It’s quite interesting reading some of the articles around at the moment regarding problems for the younger generations today. It seems as though priorities and squeezed disposable income are something new, when in reality most generations have faced financial difficulties through their lifetime. There are always exceptions to the rule, so I apologise in advance for generalising.
The older generation had lower house prices, but high interest rates and inflation (and I mean high - for those of you young enough to not realise, they both came in double digits). Equity markets boomed and crashed, jobs were expected to be for life.
One of the biggest fundamental differences though is the responsibility for retirement provision. This has very firmly moved away from the employer responsible Defined Benefit (DB) schemes, to employee responsible Defined Contribution (DC) schemes.
The difference here is that a DB scheme promises a retirement income whereas a DC scheme promises a contribution, but not what you might get back at the end of it. Thinking rationally, the contribution rate an employer offers for a DC scheme is unlikely to be the equivalent of a DB scheme, otherwise the employer would continue to fund the DB scheme.
Therefore, an employee is likely to need to contribute more as a percentage of salary than would have generally been asked when employers were funding DB schemes.
One of the biggest problems I come across when talking to individuals about their retirement income, is that they assume that as they have a pension, it will be enough.
In other words, there is an element of trust that their employer is putting a scheme in place that is sufficient. But, this brings us to the big question, what is sufficient?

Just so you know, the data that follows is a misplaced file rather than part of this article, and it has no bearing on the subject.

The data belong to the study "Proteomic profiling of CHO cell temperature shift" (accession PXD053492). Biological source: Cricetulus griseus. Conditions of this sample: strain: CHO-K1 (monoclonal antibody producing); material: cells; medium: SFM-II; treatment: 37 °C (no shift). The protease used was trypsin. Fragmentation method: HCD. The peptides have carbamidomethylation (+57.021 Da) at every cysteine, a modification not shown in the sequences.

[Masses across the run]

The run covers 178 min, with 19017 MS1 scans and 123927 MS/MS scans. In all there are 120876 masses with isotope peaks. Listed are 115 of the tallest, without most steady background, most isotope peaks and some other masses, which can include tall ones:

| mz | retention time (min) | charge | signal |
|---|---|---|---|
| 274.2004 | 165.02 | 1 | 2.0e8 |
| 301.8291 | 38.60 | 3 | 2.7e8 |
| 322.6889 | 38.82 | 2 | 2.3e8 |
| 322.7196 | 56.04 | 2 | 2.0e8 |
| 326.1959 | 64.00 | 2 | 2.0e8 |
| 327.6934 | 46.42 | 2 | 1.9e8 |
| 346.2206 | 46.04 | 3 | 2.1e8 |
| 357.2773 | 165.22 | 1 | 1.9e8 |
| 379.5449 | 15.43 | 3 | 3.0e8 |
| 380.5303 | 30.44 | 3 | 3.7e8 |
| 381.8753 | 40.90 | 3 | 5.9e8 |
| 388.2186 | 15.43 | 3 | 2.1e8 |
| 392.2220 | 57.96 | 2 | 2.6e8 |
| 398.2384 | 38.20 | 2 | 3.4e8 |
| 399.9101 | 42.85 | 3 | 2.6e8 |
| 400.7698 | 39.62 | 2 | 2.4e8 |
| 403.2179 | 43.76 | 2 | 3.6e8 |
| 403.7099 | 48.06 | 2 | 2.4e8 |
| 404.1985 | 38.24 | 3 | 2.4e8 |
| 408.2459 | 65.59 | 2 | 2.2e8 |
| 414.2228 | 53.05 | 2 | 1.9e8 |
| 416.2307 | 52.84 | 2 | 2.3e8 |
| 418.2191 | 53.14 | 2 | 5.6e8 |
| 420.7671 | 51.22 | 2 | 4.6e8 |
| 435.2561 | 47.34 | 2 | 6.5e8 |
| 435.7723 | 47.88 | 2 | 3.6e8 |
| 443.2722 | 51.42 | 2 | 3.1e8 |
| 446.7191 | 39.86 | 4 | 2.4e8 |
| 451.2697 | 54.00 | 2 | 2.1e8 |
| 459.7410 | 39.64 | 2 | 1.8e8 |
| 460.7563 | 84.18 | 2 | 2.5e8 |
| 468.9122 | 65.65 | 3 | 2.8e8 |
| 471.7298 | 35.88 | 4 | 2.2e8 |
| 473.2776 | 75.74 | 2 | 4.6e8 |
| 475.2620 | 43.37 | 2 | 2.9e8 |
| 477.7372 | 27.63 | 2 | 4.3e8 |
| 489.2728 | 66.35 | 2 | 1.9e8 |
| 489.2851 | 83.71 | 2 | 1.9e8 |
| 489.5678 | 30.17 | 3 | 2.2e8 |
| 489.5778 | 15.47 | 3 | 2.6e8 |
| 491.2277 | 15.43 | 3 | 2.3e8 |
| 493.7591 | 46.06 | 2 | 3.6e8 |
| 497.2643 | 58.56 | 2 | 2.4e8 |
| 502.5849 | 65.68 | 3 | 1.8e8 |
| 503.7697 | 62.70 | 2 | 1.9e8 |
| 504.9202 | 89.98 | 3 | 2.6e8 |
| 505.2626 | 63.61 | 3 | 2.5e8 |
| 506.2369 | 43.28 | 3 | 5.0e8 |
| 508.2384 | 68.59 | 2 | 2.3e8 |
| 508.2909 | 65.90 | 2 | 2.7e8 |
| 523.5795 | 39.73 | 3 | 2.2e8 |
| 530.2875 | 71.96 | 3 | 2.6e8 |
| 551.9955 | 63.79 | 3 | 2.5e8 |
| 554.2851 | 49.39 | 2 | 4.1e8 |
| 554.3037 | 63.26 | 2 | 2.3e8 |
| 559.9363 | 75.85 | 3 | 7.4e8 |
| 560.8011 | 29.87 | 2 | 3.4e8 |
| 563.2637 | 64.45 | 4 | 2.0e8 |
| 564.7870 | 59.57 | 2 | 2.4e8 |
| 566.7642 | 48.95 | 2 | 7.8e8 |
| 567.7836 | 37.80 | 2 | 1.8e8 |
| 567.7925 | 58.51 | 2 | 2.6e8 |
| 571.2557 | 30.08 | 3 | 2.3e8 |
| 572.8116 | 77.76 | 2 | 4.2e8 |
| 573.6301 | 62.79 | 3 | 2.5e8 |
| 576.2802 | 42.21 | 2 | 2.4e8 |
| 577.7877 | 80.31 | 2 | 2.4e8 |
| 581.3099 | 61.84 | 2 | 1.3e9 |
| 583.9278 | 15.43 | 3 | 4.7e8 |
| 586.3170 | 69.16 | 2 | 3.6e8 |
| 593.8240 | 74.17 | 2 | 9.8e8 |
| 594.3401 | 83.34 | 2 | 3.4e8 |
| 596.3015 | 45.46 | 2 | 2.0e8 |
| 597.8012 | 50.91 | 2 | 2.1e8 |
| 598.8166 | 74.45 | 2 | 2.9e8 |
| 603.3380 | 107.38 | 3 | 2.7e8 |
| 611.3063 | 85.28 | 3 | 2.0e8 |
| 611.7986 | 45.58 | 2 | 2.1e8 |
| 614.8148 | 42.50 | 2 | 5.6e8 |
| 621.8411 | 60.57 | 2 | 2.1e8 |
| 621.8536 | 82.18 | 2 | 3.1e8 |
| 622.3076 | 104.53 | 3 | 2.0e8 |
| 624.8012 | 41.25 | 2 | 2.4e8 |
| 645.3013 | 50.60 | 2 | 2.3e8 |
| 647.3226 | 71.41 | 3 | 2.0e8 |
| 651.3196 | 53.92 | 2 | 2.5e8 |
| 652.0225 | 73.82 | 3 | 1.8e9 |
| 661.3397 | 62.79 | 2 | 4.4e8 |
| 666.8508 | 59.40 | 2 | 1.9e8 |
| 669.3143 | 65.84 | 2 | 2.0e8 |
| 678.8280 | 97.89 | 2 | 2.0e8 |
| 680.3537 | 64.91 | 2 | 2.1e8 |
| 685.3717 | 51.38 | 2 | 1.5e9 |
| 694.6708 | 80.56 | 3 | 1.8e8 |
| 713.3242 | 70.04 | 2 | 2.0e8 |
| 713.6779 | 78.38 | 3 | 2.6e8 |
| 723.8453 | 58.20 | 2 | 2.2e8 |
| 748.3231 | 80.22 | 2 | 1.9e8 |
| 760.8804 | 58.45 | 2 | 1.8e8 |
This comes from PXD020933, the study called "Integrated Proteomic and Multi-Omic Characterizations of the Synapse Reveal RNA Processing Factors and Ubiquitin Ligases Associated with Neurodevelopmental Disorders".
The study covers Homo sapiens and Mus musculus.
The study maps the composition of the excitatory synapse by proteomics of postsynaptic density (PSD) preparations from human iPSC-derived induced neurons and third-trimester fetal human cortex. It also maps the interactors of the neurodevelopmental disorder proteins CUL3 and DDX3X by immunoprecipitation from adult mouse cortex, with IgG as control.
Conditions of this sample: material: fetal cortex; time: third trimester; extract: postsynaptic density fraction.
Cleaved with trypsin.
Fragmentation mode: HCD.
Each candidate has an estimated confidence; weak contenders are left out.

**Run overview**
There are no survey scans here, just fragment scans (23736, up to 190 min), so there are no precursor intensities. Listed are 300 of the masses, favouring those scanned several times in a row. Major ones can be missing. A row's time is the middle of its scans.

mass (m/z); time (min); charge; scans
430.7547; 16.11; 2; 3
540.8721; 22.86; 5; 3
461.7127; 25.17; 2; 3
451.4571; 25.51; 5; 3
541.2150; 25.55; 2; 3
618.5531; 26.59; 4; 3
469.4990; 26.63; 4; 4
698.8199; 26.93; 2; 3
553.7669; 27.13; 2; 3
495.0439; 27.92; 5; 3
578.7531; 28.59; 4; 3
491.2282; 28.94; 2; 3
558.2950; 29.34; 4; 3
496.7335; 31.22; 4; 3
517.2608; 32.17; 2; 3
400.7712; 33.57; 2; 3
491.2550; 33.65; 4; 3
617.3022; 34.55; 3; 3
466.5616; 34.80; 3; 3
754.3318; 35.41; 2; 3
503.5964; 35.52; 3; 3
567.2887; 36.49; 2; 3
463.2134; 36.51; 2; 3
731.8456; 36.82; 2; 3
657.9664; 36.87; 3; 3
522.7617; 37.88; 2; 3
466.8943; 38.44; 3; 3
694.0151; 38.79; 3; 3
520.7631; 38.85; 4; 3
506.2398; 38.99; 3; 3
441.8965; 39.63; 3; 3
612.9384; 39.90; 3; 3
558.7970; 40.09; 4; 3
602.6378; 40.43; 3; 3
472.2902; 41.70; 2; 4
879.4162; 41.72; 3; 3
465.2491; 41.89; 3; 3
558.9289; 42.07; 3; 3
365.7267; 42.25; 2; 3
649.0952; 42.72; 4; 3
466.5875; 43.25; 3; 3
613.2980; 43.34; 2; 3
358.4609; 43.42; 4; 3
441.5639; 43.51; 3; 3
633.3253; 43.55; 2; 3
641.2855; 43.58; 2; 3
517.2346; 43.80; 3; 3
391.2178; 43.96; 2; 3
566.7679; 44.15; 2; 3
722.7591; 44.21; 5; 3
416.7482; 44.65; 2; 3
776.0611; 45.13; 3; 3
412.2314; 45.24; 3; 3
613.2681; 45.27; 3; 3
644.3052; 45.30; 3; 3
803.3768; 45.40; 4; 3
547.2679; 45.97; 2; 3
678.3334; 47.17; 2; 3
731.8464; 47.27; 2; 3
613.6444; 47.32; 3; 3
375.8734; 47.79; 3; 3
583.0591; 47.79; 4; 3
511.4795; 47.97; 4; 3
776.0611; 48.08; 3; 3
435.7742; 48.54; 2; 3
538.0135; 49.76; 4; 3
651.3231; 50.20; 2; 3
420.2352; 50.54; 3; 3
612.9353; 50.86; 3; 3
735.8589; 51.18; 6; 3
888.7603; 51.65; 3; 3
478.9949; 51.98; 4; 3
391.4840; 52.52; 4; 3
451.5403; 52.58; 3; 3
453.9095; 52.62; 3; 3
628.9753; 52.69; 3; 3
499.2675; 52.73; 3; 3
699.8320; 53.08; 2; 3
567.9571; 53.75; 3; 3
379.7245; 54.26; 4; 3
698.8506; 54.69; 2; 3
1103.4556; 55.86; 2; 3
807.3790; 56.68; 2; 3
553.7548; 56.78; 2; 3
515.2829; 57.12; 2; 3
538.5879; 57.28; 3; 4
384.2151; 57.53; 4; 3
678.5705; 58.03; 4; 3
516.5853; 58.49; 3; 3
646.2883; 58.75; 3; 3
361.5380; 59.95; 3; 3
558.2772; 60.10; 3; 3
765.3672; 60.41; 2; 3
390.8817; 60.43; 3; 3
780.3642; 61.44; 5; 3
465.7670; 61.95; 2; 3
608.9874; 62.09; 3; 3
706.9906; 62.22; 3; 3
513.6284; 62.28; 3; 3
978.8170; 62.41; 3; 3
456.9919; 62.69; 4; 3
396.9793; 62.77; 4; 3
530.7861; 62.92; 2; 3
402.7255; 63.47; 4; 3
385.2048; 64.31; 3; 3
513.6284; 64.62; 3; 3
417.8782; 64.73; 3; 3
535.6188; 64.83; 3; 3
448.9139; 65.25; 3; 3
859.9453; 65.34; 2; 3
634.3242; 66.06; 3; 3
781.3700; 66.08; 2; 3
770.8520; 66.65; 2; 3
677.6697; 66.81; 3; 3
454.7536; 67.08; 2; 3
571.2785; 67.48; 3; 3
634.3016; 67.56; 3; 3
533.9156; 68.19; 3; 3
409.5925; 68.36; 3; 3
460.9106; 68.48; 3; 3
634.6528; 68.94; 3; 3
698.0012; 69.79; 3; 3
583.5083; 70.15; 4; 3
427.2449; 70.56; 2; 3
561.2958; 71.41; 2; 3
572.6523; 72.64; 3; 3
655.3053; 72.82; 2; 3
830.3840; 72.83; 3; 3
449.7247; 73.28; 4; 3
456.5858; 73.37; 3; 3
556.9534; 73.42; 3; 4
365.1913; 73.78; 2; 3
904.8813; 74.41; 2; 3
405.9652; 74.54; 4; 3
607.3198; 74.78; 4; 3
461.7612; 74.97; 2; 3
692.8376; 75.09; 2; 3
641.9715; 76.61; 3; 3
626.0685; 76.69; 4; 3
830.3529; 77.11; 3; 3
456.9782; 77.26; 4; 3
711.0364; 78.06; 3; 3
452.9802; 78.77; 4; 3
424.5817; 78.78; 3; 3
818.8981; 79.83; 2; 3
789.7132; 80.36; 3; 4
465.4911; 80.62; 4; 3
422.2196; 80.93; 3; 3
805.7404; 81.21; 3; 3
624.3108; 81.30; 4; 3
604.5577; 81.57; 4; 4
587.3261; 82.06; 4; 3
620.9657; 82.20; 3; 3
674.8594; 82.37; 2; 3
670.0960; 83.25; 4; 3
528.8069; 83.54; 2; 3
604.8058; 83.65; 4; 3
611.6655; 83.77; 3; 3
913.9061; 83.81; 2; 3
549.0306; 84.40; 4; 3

Few people, unless they are a whizz on Excel and have the inclination to work it out, know what they need as an income when they are no longer working, let alone the actual value of savings and investments needed to provide this level of income.
Plucking a nice figure out of thin air is generally unrealistic. Let’s put this into context: nowadays, we study for perhaps 18 years, we want to work for maybe 44 years, but expect to be retired for 30 years.
Why do we expect to be able to save a small proportion of our savings over a relatively small period of time, but think we will have enough income to live the same lifestyle for in retirement?
Hearing that today’s 25-year olds need to save the equivalent of £800 a month over the next 40 years to retire at 65 is a difficult message to take on board. But it is essential if they want to maintain a life where they are able to do more than just the basics - in other words, let the fun carry on into their later 60s, 70s and beyond.
These five points are worth remembering:
1. Be realistic in expectations. If you earn £20k pa now, don’t expect more in retirement.
2. A good target income would be 50 per cent of your current salary, bearing in mind ideally the mortgage is paid off now.
3. A basic rule of thumb would be to save 15 per cent of salary each year over a person’s lifetime, paid into a retirement fund. Some of this would ideally come from an employer.
4. Pensions are not the only way of saving for retirement - ideally you would have a mix of ISA/investment and pension.
5. Don’t forget the state pension, it does form a good base but it may come in later than your actual retirement.